Cherabun station used to be by the river, i was born there like everyone else, 500 blackfellas working for the station man there. Me and my sisters and brothers, one gone, I grew up hearing Walmajarri, only Walmajarri people there. Old people there telling story about waterhole to waterhole, blackfella living on their own country, later I heard lots of languages spoken in other places, east, west, other mobs. The borders where different then, now whiteman came and put fences through the country. Blackfella would just know his territory by that water hole you know, thats my territory.
Back then people where making boomerang and coolamon, painting them, but not for money, for themselves, they didn’t know money. Spears, shields, they were their fighting weapons. Nowadays i see people using kung fu, and 'left and right' (boxing) but old people didn’t know that. My father learnt how to fight from a station man, to defend himself, so thats my family name.
Pampila, pronounced Bombala, also uses the name Hanson Boxer. Pampila was born on the banks of the Old Fitzroy River at Old Cherabin Station.
Pampila’s artefacts are highly sought a er. His repertoire includes figures of Walmajarri men in traditional dance head-dress from the Majarrka Corroboree, boomerangs (karli) and clapping sticks. The karli may be watarka (hunting), wilgin (‘number 7’, hunting/fighting) or yilbidi/jarangarr (singing), and are generally carved from Bloodwood. Goanna or kangaroo fat is usually used to oil the boomerangs, though bullock fat may also be used.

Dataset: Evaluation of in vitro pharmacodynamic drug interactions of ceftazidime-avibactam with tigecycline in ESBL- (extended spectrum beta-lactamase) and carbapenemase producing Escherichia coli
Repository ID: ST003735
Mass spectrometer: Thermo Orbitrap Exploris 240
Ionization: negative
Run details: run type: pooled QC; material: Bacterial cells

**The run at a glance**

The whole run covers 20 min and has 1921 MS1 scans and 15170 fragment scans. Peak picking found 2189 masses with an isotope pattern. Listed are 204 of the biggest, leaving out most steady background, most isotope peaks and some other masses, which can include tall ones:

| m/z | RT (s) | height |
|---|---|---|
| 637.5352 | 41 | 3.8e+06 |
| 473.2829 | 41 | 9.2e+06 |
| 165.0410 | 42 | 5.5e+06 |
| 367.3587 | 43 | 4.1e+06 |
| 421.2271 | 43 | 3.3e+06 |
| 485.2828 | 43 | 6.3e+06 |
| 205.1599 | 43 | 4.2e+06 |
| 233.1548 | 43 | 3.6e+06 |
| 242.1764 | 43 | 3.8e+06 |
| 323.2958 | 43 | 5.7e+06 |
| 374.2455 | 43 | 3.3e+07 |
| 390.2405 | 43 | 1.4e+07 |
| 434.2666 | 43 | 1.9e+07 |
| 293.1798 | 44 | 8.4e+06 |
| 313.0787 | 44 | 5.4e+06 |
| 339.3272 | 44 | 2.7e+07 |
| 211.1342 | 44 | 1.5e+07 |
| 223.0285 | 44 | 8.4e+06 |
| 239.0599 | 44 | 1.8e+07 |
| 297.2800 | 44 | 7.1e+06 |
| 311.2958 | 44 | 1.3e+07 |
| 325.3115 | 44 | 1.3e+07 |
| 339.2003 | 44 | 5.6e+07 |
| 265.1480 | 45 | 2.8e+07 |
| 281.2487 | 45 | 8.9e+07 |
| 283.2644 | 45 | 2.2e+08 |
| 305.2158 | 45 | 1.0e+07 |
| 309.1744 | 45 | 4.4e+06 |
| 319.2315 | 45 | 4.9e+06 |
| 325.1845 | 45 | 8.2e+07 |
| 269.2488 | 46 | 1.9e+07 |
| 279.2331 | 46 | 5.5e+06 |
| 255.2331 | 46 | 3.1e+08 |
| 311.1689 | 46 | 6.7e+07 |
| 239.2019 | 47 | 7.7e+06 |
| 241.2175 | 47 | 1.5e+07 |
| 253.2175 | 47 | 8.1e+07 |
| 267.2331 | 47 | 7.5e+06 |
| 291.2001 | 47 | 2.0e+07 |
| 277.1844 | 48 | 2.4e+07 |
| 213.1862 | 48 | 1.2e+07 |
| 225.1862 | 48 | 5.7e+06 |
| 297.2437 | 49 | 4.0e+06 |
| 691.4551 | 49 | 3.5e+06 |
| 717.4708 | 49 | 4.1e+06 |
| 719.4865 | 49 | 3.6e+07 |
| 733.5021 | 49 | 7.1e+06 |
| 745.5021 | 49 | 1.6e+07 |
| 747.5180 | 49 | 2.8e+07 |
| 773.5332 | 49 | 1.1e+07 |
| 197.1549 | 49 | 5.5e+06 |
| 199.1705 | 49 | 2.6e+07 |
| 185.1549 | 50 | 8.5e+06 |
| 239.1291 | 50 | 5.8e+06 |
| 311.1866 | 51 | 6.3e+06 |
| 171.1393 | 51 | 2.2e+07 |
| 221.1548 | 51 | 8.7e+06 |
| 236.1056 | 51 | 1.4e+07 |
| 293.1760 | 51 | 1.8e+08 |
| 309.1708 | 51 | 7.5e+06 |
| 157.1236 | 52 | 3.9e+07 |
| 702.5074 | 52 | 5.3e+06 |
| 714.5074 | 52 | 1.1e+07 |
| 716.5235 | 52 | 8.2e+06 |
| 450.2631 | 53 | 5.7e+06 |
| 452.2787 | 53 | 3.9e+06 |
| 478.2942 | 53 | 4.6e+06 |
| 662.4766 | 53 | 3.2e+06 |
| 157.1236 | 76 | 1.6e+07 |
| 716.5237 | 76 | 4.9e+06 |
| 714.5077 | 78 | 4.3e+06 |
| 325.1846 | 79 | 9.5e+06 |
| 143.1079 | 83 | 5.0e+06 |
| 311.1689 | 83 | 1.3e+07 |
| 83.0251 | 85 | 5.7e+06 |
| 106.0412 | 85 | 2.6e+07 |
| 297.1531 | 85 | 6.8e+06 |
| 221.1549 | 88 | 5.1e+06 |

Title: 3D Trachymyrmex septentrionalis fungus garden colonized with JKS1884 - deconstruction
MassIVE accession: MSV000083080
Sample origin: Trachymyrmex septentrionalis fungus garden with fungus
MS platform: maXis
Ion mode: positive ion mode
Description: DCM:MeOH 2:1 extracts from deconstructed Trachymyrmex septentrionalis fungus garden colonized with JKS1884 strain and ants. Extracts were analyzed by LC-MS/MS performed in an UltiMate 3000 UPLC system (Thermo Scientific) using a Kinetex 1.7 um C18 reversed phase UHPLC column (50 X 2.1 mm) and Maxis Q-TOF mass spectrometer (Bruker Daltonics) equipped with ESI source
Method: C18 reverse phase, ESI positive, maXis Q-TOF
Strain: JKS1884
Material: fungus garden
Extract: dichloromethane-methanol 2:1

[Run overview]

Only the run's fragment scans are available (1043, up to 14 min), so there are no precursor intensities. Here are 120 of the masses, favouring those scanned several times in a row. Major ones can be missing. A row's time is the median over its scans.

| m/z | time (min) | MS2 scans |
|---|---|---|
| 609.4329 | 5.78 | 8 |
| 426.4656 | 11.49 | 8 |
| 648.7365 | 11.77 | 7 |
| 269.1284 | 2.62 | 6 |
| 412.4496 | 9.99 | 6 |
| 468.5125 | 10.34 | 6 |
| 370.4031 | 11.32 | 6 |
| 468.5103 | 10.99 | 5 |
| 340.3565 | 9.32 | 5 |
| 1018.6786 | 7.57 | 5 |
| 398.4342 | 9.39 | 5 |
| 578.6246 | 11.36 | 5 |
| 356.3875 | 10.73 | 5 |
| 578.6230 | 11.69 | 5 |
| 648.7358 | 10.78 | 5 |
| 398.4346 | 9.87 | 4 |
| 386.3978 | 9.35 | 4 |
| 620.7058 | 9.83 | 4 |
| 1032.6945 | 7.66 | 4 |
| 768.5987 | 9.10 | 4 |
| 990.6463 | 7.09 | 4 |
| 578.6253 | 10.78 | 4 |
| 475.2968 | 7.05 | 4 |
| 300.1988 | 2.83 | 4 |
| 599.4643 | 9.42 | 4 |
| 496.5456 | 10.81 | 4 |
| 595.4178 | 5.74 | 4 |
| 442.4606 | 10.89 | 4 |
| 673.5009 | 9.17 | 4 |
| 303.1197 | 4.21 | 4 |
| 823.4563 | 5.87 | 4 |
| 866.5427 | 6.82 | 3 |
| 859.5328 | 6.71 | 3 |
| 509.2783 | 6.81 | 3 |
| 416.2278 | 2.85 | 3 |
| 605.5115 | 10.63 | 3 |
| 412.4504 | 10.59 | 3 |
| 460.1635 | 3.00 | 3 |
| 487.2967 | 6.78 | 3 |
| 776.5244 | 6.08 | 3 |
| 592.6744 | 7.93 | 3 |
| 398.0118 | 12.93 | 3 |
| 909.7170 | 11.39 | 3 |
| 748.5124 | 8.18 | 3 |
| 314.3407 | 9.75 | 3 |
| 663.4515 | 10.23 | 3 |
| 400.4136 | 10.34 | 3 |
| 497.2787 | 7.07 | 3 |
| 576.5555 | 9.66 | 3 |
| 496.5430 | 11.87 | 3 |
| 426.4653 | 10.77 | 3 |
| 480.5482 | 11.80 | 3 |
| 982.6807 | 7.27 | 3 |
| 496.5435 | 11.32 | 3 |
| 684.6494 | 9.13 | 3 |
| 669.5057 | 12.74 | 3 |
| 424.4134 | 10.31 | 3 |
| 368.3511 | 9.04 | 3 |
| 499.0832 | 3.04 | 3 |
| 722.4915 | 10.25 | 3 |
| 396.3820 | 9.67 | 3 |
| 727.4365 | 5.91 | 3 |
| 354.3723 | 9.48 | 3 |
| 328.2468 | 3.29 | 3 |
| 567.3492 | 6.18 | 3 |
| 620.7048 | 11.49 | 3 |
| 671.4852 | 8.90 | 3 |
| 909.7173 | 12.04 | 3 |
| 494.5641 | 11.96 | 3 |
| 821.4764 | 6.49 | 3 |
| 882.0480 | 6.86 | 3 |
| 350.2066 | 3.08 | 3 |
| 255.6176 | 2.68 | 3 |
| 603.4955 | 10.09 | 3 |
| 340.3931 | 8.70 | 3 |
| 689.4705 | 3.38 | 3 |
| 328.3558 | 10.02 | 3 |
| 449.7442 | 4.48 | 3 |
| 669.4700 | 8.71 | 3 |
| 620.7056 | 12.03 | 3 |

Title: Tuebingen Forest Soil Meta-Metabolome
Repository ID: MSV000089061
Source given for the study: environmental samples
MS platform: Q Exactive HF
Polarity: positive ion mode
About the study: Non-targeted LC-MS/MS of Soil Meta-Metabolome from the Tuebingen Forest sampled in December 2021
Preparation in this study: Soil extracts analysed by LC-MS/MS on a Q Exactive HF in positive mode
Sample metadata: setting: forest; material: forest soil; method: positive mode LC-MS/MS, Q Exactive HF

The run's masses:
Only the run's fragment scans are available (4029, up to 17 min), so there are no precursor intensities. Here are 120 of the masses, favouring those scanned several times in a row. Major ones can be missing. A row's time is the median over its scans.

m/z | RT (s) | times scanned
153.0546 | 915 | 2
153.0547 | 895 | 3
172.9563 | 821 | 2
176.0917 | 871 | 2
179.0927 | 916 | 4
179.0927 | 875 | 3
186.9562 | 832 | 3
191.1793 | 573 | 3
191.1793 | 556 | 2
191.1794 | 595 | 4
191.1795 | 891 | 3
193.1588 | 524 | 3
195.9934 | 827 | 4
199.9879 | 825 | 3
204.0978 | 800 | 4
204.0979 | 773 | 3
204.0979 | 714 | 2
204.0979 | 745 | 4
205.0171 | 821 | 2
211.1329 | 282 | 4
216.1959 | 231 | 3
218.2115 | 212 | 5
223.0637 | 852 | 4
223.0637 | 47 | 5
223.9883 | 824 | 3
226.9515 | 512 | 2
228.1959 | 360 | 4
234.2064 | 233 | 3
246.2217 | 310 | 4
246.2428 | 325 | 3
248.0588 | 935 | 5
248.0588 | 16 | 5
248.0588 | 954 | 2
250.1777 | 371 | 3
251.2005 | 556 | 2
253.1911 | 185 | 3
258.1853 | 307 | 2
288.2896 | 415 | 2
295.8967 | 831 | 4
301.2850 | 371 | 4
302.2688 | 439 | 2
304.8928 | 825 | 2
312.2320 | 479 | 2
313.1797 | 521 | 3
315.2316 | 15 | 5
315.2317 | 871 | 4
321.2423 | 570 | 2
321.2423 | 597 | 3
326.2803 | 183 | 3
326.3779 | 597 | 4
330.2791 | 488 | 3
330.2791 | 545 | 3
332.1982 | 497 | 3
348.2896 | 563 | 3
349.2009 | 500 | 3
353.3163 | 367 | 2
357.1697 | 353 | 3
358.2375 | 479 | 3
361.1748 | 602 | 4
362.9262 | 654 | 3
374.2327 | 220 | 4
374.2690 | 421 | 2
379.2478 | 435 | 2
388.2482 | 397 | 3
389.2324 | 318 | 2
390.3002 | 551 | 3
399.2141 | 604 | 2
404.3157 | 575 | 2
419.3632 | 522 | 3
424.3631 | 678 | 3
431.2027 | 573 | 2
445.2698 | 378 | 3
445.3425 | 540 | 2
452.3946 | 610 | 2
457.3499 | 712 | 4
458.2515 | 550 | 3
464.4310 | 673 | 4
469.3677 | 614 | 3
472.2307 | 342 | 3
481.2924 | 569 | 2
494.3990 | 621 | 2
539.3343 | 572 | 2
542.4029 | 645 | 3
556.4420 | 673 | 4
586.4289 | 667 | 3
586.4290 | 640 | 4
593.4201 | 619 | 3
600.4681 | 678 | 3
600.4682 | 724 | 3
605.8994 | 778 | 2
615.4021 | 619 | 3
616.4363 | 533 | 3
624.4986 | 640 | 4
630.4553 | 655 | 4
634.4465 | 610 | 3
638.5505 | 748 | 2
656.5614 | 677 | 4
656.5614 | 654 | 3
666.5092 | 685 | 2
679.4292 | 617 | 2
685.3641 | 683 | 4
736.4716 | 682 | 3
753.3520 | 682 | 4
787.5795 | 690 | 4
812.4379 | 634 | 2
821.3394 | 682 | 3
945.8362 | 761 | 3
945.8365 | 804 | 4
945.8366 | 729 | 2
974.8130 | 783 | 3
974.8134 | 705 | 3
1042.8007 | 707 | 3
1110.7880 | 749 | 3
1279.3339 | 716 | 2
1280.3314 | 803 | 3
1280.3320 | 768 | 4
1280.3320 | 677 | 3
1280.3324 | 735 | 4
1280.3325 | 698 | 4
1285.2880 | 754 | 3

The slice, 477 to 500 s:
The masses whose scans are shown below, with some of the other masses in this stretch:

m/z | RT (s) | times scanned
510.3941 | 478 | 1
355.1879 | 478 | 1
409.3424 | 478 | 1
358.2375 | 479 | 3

Pampila is the son of the famous Fitzroy artist Boxer Yanker who married Paji Honeychild Child; Pampila calls her Mummy One. Pampila Hanson Boxer was born on Old Cherabun station in 1941. His father had walked in from Kaningara, in the Great Sandy Desert as a child in the 1920's. Pampila grew up on the station where he learnt to be stockman from the age of 12. He worked on Old Cherabun and other West Kimberley stations for 20 years, until the implementation of award wages for aboriginal stockmen caused most of them to lose their jobs.
In 1989, after almost 10 years of letter writing and talks with state and federal politicians and government departments, Pampila was successful in acquiring a 99 year lease on an excision from Old Cherabun Station. During the next 15 years he and the other families who had grown up on the station established Yakanarra Community, which today (2006) has 150 residents, 30 houses and operates its own store, independent community school, Telecentre and adult education centre. He is an important law and culture man for his community.